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Bus, truck safety bill introduced in U.S. Senate


WASHINGTON—A new bus and truck safety bill was introduced in the United States Senate to improve commercial motor vehicle safety standards.

The Commercial Motor Vehicle Safety Enhancement Act—introduced by U.S. Sens. Frank R. Lautenberg, D-N.J., chairman of the Senate Commerce Subcommittee on Surface Transportation, and John D. Rockefeller, D-W.Va., chairman of the Senate Commerce Committee—reauthorizes the Department of Transportation's Federal Motor Carrier Safety Administration and includes additional safety requirements for commercial truck and bus carriers, the senators said in a statement Thursday.

“We must do more to make sure large trucks and buses are not a threat on our roadways and are only operated by the most qualified drivers,” said Sen. Lautenberg in the statement. “This bill will give the Department of Transportation the tools to kick unsafe drivers and carriers out of the industry and keep America's roadways safe.”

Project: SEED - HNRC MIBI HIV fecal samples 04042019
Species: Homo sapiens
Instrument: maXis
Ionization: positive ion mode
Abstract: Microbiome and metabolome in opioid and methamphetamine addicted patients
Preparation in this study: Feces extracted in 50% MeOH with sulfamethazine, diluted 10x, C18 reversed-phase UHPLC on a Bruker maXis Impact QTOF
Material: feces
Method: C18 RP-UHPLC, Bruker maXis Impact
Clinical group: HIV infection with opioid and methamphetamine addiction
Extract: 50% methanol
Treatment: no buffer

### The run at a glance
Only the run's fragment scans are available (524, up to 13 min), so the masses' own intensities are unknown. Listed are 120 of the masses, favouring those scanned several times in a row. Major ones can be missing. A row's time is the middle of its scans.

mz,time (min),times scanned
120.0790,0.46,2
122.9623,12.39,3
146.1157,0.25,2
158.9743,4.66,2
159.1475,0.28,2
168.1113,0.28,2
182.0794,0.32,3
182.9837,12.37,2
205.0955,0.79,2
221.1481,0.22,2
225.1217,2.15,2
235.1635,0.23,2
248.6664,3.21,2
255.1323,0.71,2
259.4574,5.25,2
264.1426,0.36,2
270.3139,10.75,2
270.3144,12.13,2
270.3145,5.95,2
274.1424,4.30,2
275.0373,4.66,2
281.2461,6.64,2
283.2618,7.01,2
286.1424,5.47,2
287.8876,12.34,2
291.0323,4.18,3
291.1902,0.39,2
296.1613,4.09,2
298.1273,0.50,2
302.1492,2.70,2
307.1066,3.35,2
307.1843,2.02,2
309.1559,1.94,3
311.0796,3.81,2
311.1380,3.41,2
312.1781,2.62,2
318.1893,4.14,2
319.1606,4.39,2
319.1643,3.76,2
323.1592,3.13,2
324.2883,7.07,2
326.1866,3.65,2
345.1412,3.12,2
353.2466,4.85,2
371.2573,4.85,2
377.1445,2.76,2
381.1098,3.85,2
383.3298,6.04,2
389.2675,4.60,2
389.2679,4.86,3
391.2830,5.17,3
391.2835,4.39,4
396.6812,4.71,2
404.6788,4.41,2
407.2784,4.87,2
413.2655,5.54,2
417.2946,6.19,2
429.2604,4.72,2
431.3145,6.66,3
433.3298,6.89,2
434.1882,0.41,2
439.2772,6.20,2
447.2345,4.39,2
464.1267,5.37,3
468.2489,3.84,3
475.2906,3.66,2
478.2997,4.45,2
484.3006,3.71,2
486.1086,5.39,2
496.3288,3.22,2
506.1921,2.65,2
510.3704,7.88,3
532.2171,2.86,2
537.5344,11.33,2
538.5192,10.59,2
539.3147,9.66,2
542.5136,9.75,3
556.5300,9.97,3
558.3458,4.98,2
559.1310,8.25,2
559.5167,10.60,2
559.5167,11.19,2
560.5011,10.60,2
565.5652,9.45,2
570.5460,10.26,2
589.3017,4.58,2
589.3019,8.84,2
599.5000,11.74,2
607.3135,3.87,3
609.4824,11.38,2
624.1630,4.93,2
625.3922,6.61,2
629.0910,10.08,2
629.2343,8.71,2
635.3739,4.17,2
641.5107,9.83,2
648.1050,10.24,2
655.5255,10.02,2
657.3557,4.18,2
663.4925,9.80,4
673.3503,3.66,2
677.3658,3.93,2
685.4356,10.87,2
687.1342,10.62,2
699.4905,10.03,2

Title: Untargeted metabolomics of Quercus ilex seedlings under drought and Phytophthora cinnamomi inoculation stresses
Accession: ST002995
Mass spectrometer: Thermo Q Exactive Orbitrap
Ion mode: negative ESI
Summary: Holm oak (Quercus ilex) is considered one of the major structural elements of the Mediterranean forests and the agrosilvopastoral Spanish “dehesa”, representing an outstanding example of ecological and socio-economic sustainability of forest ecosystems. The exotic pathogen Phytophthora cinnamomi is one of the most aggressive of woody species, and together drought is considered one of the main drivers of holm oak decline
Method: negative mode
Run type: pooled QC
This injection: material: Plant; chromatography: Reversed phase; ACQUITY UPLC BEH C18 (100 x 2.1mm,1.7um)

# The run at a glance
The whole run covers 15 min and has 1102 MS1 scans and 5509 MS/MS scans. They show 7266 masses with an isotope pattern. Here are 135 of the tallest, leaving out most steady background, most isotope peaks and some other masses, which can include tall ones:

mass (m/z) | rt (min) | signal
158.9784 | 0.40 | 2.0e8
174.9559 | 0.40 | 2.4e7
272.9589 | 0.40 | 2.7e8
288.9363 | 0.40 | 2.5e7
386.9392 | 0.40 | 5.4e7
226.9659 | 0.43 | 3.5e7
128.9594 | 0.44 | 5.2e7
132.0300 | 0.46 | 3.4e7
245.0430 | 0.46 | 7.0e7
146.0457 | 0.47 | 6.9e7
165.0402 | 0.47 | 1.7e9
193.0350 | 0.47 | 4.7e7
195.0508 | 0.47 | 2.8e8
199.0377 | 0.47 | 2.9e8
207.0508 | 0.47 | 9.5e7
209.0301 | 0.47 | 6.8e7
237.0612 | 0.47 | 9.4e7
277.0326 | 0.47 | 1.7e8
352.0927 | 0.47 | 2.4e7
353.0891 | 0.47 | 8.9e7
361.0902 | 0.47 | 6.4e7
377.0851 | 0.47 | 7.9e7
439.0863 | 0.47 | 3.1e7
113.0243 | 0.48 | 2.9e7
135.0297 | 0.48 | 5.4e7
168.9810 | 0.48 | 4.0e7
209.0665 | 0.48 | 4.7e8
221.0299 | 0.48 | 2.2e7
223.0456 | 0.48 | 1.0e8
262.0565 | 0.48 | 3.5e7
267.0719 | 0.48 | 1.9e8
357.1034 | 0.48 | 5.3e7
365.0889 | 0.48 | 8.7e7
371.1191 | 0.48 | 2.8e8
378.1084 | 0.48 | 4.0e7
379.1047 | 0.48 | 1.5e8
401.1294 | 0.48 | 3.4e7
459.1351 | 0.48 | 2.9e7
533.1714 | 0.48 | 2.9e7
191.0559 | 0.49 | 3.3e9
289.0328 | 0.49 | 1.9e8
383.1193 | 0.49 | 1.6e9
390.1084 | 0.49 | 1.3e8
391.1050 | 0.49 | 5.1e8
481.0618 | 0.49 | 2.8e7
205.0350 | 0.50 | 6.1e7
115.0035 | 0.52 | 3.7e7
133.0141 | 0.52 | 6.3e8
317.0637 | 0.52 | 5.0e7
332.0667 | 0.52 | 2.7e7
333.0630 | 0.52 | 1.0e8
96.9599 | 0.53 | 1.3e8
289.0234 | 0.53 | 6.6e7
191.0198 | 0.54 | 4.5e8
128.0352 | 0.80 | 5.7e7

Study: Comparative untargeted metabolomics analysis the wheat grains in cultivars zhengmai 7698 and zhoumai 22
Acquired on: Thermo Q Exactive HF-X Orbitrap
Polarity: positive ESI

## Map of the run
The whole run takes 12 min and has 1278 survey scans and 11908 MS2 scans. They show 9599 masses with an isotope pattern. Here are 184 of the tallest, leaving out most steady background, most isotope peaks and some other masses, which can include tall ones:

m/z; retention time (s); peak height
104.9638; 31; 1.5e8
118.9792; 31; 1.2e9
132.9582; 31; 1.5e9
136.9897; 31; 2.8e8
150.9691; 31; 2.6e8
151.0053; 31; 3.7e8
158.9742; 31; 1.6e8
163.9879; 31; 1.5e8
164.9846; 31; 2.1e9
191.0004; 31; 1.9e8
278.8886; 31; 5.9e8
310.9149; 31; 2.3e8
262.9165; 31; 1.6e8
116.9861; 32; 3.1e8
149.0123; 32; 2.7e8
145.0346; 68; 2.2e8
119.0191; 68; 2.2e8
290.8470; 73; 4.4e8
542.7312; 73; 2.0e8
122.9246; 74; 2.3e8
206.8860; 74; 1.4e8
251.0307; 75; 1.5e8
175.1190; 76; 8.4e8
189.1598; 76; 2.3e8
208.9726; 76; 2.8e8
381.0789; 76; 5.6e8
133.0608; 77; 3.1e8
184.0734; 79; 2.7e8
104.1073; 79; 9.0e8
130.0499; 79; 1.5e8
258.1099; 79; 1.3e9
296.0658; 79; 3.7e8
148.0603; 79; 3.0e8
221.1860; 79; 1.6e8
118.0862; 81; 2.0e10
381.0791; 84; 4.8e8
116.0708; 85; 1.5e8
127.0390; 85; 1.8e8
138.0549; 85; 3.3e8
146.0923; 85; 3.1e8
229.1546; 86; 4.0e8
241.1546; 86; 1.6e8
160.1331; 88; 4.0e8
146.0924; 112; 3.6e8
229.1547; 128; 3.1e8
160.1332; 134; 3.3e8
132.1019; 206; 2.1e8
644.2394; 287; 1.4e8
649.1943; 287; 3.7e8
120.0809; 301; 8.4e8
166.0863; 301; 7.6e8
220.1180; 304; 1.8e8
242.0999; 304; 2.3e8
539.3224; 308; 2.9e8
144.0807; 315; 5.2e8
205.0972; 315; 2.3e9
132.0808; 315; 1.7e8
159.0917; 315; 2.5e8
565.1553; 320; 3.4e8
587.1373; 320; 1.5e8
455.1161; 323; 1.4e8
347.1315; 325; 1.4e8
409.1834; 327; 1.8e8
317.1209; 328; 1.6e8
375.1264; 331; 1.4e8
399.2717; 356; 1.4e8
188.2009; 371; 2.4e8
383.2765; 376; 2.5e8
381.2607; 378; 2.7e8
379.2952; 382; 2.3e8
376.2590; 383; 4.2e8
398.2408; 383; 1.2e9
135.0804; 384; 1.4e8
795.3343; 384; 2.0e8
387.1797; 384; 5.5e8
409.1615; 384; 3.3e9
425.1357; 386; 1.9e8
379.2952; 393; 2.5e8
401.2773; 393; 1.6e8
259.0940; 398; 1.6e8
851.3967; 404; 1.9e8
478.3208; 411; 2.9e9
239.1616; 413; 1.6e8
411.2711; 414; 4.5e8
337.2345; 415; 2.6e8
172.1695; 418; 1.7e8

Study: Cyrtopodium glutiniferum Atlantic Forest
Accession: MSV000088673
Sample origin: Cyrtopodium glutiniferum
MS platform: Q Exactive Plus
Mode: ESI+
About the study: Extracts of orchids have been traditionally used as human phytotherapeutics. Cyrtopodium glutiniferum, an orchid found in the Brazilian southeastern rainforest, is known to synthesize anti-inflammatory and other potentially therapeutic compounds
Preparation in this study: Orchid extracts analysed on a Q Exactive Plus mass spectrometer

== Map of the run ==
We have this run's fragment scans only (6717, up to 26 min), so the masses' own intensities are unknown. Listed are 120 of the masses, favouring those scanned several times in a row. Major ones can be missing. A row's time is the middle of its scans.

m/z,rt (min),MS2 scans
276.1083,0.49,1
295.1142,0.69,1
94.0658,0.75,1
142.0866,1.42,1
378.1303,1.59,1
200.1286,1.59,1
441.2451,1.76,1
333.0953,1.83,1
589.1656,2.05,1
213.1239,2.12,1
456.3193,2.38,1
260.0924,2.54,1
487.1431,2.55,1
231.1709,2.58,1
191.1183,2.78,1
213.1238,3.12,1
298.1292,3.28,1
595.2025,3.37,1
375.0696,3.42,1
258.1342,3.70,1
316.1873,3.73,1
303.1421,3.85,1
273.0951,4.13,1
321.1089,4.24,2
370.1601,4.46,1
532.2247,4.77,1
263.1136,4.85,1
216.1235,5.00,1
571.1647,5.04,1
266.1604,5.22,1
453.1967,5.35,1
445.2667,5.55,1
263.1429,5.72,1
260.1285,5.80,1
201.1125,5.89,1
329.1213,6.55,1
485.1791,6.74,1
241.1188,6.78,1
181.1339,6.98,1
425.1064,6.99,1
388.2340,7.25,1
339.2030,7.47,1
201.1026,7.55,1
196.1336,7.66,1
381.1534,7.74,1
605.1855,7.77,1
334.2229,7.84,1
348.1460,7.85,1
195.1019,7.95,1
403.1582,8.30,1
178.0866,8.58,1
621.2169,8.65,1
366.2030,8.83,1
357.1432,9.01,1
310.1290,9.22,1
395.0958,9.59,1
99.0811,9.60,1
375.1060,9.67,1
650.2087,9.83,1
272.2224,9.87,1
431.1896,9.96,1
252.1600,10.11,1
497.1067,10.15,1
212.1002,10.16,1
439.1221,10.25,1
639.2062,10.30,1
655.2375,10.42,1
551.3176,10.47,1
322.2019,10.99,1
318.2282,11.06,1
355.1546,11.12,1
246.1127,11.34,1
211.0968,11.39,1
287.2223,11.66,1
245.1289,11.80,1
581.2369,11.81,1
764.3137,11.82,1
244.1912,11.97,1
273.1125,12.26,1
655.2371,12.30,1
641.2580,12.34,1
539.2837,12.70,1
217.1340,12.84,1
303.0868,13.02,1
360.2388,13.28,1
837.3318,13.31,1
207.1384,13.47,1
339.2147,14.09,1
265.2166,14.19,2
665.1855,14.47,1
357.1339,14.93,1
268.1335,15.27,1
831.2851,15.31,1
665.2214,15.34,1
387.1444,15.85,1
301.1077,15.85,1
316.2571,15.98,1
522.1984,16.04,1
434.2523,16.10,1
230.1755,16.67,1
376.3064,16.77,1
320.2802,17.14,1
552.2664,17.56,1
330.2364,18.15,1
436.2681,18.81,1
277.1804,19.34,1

The bill would require onboard recorders to be used on all trucks and buses used in interstate commerce, along with a registration process requiring applicants to pass a safety proficiency exam and a submission of a safety management plan as a precondition for operating authority.

The bill also would increase enforcement tools for the FMCSA to remove unsafe and unfit drivers and carriers from the industry, according to the statement.

“We need to make sure that only the safest people are allowed to operate large trucks and buses, and give the Department of Transportation the tools it needs to improve its oversight of the industry,” Sen. Rockefeller said in the statement. “I look forward to working with my colleagues as we continue to work to get this important bill enacted into law.”